The Queensland Government is using 'Share The Road' stamped envelopes.

Two Abreast Explained As Single File Petition Gains Momentum

Earlier: Close to 90,000 people have now signed a preposterous petition calling for ‘Compulsory Single File for all cyclists who ride in groups, regardless of whether a bike lane exists or not’.

Started by social media group ‘Drivers for registration of cyclists’, the petition is rapidly gaining popularity after widespread newspaper and television news coverage. No doubt aided by headlines such as ‘Drivers Wage War On Cyclists’, the story featured on two of the nation’s most prominent breakfast televisions programs on Wednesday morning.

In addition to the call for compulsory single file for cyclists, the group behind the petition are asking State Governments to implement ‘a prohibition of cyclists on all roads with a designated speed limit higher than 80kph, if those roads don’t have designated Bike Lanes.’

An example the ‘Drivers for registration of cyclists’ group have used to explain and justify their stance. 

The petition ignores a number of proven, commonsense and potentially life-saving facts. 

  • Riding two abreast on a road means riders are taking up less length making it is easier to for vehicles to overtake.
  • Riding two abreast decreases the length and compresses the size of the group of cyclists.
  • Drivers can be easily tempted to overtake single file riders in areas it may not be safe to do so.
  • Side by side riders can be seen more easily by motorists. If cyclists are in a single file they are less visible.
  • Cyclists are legally entitled to ride two abreast providing they stay no more than 1.5 metres apart. 

The petition reads – 

‘We, the undersigned, respectfully call on the Transport Ministers of each and every State in Australia, and each State Cabinet, to implement Compulsory Single File for all cyclists who ride in groups,  regardless of whether a bike lane exists or not..

We also call on the respective Transport Ministers of Australia to implement a prohibition of cyclists on all roads with a designated speed limit higher than 80kph,  if those roads don’t have designated Bike Lanes.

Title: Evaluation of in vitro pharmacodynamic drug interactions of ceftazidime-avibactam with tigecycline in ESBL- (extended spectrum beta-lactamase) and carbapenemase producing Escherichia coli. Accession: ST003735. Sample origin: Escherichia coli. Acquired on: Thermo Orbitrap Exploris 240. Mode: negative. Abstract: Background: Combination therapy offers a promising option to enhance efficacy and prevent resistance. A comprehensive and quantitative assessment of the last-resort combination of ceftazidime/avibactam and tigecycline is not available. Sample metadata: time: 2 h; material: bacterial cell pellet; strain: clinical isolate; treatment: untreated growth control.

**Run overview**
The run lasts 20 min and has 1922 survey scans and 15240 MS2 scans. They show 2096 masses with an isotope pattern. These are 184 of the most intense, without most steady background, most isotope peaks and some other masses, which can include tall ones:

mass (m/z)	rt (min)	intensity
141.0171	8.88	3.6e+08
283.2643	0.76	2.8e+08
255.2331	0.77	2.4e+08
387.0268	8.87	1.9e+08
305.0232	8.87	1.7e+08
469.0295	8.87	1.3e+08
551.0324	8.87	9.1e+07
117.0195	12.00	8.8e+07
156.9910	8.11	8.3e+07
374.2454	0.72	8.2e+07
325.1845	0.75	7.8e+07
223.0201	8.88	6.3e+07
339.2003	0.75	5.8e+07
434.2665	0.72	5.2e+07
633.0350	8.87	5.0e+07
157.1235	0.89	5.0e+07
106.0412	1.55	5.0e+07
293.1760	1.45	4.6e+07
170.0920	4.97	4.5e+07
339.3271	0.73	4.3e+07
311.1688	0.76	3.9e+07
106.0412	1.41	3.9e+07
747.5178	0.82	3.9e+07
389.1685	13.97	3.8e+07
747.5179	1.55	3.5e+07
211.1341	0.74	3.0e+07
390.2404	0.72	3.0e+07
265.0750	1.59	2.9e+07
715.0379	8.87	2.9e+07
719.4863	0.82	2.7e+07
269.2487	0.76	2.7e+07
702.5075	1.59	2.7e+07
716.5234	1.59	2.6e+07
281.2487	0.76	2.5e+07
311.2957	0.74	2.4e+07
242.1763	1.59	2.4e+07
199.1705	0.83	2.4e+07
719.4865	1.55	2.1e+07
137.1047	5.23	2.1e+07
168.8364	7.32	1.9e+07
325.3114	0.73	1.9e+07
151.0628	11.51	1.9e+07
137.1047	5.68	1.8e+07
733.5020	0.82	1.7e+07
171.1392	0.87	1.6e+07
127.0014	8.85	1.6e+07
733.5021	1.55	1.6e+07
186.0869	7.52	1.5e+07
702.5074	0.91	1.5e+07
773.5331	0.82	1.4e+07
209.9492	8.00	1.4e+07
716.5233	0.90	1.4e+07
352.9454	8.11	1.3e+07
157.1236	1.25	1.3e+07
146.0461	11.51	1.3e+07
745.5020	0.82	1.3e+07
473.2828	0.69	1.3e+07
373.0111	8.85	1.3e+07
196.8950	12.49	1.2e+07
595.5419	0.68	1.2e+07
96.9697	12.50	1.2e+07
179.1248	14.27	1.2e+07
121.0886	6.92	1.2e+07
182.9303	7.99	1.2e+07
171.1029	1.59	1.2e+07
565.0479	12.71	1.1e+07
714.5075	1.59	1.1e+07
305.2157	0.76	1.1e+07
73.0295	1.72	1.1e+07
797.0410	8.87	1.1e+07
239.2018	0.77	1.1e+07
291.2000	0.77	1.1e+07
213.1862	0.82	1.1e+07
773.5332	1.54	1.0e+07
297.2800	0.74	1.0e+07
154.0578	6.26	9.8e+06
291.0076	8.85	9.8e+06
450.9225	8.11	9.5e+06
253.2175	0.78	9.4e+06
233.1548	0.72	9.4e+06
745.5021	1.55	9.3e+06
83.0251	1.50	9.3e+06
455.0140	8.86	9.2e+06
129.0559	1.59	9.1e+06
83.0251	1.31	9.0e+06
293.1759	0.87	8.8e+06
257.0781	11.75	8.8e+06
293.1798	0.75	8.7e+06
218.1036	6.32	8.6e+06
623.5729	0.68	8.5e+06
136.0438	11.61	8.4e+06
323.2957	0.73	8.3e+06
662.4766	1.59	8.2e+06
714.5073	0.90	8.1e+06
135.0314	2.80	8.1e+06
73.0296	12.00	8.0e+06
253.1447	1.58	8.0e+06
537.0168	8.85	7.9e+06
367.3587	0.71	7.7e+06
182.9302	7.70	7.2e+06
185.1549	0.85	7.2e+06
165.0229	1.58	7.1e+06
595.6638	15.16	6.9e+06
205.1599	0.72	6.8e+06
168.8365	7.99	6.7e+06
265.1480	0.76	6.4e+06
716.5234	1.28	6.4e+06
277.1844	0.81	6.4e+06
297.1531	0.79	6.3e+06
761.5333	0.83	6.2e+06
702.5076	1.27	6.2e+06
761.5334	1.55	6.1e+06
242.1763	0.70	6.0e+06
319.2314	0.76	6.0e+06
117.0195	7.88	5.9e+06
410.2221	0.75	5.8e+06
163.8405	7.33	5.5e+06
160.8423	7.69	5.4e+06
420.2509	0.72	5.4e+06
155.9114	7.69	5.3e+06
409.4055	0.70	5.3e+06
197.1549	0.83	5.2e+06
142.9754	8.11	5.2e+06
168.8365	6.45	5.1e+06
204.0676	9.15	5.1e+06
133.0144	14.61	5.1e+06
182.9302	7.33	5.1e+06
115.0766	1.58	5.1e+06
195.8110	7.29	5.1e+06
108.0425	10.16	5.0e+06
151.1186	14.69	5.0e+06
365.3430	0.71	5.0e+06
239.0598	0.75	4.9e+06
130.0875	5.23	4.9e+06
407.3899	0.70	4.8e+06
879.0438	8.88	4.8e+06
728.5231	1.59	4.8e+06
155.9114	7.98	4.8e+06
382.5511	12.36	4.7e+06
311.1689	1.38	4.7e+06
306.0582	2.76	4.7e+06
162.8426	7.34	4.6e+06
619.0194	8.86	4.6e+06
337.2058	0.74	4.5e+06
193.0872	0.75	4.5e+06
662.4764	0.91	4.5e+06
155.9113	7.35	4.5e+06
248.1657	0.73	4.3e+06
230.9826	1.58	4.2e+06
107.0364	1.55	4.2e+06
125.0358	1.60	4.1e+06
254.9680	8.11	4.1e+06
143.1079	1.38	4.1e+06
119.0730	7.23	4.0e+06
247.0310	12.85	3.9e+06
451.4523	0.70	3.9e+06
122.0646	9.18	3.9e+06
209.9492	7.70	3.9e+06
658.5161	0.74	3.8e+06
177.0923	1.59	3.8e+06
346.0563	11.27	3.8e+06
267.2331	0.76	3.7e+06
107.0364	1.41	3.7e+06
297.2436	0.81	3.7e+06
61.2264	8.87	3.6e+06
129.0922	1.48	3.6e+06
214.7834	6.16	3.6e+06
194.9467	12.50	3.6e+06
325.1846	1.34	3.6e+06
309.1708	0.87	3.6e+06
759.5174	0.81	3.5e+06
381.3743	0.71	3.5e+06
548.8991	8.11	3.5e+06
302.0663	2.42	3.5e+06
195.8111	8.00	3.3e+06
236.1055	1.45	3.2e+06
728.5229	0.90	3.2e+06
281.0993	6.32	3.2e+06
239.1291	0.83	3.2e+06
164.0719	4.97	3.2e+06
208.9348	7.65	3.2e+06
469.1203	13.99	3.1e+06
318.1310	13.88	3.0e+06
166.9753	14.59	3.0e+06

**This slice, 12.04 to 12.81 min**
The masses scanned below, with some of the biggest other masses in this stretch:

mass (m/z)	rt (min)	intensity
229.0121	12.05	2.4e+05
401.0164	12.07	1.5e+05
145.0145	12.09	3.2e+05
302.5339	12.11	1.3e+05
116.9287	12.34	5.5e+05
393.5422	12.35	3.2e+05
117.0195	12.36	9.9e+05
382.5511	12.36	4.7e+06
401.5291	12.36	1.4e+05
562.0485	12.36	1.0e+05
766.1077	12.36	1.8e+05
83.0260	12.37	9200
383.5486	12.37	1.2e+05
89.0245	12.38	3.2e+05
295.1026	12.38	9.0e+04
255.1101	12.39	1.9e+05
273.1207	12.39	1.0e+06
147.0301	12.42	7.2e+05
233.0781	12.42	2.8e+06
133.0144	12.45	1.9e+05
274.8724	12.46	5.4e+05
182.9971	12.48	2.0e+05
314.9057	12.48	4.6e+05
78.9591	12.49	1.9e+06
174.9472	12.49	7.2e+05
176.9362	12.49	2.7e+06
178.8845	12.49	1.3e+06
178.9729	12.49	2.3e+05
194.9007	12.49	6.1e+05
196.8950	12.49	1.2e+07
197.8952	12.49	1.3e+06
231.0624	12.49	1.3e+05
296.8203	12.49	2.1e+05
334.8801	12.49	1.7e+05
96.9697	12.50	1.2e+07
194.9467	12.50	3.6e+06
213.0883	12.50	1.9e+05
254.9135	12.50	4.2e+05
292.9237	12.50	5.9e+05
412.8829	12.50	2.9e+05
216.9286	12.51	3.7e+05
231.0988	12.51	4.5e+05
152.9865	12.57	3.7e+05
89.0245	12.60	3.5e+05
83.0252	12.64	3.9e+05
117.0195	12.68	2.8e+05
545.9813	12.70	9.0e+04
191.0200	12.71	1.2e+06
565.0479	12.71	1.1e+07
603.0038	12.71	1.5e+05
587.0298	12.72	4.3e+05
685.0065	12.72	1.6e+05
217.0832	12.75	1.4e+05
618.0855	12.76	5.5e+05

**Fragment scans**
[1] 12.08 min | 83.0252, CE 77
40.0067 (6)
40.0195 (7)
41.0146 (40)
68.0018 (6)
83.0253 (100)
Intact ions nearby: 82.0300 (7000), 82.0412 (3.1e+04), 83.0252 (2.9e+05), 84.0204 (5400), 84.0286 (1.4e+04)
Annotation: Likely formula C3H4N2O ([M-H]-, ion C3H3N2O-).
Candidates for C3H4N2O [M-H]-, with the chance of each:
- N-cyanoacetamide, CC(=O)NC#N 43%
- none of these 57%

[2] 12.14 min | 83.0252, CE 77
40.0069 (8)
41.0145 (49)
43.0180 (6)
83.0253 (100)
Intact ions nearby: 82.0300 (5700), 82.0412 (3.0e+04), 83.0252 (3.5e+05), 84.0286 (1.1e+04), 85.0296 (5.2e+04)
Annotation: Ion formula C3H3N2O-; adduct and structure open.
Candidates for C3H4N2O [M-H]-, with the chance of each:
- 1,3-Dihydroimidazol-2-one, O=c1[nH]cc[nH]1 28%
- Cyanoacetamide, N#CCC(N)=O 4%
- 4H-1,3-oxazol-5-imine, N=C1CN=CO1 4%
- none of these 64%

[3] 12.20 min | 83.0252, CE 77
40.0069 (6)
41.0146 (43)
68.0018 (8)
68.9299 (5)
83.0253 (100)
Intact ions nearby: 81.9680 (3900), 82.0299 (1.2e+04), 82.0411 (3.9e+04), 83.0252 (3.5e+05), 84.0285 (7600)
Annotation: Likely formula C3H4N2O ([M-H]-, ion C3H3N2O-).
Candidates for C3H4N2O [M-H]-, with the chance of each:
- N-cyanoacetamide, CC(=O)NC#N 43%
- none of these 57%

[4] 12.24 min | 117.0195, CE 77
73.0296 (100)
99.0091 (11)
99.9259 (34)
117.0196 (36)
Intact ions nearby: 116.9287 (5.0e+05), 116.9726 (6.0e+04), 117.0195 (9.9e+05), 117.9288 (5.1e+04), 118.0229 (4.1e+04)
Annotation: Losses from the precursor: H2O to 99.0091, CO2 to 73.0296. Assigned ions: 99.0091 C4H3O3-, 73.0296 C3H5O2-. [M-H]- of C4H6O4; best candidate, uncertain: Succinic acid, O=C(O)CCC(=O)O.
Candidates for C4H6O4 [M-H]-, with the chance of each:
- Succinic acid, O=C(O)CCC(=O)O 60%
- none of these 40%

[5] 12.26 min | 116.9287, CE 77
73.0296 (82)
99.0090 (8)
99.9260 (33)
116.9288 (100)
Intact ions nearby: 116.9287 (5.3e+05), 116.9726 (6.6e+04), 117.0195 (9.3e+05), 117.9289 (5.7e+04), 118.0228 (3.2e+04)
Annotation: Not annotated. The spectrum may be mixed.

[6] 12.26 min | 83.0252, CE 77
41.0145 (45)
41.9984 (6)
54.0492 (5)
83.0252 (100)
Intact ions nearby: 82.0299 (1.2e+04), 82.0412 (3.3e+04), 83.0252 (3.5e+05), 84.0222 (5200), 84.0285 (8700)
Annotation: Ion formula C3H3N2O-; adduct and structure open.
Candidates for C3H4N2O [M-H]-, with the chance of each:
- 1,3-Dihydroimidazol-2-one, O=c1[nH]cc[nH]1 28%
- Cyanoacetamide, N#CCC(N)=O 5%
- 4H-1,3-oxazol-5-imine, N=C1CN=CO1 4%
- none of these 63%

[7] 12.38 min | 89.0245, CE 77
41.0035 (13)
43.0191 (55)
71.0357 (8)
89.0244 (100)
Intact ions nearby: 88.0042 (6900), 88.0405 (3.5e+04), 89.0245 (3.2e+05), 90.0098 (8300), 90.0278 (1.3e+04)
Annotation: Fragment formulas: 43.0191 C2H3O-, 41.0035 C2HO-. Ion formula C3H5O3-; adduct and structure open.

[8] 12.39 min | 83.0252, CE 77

We are tired of taxpayer dollars being lavished on expensive road systems with designated bike lanes,  only to see cyclists continue to ride 2 or more abreast,  spilling into main traffic lanes and impeding traffic flow.  We are tired of the safety hazards such cyclists present,  and we are tired of being we’re told we’re bad drivers if we complain about this problem.

We, the undersigned concerned citizens of Australia, believe our money is being wasted every time an expensive bike lane is built on a main road in circumstances where cyclists ignore such infrastructure as a matter of routine behaviour. 

We believe no other safety initiative will deliver better results than compelling cyclists to ride Single File. Indeed,  every text book on the subject of Risk Management says that “Isolating a Hazard” is a superior solution than changing the way people operate.  And building a Bike Lane is an example of “Isolating the Hazard”. 

Again, we say, Transport Ministers of Australia, please implement Compulsory Single File and ban cyclists from roads with a speed limit higher than 80kph if no bike lane exists.

Thank you,

The Concerned Citizens of Australia’

The Queensland Government Position & The Law

Steadily developing into one of the more proactive and supportive governments for the protection of cyclists rights, the Queensland Government have recently been mailing out vehicle registration details complete with the ‘Share The Road’ message printed on the back of envelopes.

Over on the QLD Govt. website the following is stated –

The Queensland Government is using 'Share The Road' stamped envelopes.
The Queensland Government is using ‘Share The Road’ themed envelopes.

Sharing the road with bicycle riders

Bicycles are a type of vehicle and bicycle riders and motorists have the same rights and responsibilities when using the road.

Bicycle riders must obey the same general road rules as motorists as well as the bicycle road rules.

Bicycle riders who break the law are subject to the same fines as motorists.

Laws for motorists passing bicycle riders